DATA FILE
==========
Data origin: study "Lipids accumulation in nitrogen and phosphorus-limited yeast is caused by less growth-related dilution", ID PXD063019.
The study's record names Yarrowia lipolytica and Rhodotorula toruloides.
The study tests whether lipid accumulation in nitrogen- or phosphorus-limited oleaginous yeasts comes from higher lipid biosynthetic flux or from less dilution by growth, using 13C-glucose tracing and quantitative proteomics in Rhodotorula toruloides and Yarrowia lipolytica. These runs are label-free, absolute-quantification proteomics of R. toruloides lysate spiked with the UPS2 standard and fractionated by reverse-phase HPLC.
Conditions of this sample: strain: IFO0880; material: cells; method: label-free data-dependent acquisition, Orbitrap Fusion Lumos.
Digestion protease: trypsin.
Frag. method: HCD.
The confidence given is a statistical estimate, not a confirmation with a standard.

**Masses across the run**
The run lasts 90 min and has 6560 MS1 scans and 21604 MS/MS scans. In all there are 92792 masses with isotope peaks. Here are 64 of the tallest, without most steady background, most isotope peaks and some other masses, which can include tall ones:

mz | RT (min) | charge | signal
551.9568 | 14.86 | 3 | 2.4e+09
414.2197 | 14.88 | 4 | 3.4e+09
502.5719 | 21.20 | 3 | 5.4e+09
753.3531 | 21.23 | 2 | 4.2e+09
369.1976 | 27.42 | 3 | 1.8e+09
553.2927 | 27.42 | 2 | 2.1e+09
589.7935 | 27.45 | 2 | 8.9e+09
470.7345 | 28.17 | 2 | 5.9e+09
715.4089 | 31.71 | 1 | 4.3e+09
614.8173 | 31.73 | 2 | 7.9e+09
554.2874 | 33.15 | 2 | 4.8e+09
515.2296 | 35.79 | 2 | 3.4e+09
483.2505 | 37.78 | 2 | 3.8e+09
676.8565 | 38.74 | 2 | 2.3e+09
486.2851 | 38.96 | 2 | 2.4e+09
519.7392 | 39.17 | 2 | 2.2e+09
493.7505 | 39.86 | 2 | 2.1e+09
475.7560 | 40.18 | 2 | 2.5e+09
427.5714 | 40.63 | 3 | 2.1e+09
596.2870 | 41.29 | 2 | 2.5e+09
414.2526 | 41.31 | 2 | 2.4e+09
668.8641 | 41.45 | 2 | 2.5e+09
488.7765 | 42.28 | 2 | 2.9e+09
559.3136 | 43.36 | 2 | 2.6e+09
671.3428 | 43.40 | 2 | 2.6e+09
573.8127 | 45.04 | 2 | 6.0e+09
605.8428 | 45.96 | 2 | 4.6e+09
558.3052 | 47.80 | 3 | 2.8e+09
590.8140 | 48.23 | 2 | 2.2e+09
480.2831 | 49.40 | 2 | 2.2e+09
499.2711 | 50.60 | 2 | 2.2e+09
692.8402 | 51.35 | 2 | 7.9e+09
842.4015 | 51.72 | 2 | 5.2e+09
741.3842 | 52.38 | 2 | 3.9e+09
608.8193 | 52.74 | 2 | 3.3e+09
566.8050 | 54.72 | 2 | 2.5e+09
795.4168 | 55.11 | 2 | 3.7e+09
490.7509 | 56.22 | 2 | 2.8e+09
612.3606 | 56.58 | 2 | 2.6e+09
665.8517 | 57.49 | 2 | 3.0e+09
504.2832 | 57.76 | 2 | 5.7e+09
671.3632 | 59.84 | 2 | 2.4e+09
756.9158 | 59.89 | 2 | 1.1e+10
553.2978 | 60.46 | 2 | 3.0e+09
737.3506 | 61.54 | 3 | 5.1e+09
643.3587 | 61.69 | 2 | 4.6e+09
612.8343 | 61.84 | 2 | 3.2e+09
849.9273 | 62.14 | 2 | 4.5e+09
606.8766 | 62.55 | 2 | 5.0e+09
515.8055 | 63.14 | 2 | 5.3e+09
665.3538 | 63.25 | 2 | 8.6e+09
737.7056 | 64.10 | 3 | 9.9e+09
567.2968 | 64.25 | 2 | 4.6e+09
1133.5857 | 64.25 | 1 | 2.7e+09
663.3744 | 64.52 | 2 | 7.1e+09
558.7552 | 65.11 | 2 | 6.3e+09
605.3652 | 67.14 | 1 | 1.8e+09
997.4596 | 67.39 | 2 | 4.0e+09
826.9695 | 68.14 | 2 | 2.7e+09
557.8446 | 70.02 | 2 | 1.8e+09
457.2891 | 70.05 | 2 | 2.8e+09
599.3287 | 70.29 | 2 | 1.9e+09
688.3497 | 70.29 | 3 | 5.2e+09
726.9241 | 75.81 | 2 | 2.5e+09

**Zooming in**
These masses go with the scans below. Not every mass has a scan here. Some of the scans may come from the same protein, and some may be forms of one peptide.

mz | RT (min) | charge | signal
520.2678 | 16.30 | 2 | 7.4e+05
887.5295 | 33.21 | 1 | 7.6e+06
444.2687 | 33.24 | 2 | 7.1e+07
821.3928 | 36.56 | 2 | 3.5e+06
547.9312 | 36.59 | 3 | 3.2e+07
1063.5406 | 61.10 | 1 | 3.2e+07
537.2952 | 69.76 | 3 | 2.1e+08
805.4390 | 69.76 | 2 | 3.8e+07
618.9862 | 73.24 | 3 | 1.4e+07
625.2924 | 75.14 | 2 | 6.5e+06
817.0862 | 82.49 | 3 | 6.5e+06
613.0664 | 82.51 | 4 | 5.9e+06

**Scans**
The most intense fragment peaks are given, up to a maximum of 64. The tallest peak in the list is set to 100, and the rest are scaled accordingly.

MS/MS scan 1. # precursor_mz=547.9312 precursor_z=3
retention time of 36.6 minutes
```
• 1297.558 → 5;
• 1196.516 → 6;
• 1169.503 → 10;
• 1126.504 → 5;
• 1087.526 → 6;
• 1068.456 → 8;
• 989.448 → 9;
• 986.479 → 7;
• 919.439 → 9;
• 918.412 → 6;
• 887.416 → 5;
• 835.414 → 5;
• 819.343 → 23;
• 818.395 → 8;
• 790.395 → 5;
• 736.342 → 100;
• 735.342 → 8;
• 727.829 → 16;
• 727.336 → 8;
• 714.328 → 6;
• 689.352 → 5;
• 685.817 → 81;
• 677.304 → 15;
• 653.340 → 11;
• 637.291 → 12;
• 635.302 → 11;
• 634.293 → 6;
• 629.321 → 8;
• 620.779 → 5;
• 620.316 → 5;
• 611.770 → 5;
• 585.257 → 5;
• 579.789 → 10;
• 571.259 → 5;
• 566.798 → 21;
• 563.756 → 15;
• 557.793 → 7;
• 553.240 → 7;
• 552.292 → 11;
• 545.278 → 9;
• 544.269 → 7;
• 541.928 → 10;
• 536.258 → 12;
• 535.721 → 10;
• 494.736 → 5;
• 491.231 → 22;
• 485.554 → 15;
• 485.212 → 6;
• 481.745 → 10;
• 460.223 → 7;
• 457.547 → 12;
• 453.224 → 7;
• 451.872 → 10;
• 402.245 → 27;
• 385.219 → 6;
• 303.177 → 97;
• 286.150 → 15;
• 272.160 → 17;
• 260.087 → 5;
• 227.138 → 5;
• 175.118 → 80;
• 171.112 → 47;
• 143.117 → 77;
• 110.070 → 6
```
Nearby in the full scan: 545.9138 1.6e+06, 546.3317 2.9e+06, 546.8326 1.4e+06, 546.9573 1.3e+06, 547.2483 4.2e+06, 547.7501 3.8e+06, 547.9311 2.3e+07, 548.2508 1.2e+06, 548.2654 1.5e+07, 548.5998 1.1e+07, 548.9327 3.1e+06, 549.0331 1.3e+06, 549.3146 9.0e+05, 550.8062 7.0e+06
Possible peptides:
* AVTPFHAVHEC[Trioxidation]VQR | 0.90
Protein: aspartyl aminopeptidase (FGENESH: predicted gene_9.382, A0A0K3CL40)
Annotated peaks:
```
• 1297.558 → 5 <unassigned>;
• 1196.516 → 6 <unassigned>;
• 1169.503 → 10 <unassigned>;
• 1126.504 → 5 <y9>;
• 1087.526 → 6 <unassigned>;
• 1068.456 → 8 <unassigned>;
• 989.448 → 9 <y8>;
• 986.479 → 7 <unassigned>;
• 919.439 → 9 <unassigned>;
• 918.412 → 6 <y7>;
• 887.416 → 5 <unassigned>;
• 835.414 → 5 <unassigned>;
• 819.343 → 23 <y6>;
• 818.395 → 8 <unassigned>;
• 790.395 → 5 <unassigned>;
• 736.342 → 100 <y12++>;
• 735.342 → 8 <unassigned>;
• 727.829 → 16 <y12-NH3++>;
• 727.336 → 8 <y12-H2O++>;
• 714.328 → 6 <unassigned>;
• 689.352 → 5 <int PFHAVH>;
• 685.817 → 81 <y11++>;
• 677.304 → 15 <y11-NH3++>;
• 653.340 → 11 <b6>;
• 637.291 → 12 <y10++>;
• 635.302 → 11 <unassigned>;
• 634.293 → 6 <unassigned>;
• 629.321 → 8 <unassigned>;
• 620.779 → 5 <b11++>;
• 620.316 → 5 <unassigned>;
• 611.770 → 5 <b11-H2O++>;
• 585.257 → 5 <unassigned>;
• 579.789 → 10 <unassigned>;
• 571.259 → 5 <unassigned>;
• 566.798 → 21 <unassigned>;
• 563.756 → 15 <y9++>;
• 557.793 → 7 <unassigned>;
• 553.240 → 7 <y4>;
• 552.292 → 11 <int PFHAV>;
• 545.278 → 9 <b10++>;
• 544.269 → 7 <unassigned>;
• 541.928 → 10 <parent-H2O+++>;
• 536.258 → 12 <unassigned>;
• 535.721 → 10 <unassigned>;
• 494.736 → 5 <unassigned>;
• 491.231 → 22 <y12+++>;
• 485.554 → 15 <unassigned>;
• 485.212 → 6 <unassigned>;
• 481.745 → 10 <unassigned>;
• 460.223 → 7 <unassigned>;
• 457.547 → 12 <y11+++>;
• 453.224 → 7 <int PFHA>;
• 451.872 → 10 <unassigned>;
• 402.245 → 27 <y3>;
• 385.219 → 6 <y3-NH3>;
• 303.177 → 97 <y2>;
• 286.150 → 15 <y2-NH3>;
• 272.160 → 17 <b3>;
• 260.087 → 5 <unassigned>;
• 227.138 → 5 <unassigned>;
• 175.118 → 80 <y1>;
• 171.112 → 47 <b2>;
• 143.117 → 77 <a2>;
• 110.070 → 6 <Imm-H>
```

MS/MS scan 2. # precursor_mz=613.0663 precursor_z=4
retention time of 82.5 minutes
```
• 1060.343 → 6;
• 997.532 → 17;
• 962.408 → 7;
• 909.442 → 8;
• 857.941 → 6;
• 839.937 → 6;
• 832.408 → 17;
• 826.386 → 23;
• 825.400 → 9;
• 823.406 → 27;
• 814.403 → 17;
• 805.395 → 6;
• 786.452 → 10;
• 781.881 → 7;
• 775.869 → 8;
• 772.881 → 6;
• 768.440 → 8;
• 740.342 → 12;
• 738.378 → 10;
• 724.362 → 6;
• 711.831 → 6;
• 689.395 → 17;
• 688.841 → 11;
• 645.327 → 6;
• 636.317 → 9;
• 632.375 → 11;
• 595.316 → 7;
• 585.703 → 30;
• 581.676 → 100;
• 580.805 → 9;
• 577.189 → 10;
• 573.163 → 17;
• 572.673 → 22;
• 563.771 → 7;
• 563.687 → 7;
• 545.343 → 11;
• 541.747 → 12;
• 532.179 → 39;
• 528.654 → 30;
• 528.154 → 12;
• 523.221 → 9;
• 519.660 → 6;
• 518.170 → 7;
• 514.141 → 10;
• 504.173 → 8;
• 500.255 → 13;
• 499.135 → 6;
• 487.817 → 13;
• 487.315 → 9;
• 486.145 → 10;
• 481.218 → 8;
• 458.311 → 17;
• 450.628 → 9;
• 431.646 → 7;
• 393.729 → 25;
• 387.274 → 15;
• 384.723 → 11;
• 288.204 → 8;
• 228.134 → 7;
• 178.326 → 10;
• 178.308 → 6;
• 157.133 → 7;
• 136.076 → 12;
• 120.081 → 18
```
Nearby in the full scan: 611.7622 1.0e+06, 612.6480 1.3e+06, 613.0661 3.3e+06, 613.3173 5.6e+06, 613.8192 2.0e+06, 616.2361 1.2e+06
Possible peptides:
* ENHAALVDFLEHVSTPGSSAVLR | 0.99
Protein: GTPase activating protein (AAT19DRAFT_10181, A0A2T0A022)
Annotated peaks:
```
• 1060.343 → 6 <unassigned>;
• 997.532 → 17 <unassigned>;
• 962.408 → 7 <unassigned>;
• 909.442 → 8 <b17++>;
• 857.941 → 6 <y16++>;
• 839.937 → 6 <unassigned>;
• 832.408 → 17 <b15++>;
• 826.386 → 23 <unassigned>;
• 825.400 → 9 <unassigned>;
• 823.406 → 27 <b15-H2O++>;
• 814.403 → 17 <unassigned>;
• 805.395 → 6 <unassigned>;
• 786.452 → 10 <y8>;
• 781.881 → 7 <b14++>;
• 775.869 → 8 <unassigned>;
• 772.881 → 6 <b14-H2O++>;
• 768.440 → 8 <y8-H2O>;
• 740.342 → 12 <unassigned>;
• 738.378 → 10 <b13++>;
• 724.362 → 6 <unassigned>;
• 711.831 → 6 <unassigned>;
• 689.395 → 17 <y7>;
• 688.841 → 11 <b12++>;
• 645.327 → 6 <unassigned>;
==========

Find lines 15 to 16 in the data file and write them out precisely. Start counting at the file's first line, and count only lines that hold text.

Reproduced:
369.1976 | 27.42 | 3 | 1.8e+09
553.2927 | 27.42 | 2 | 2.1e+09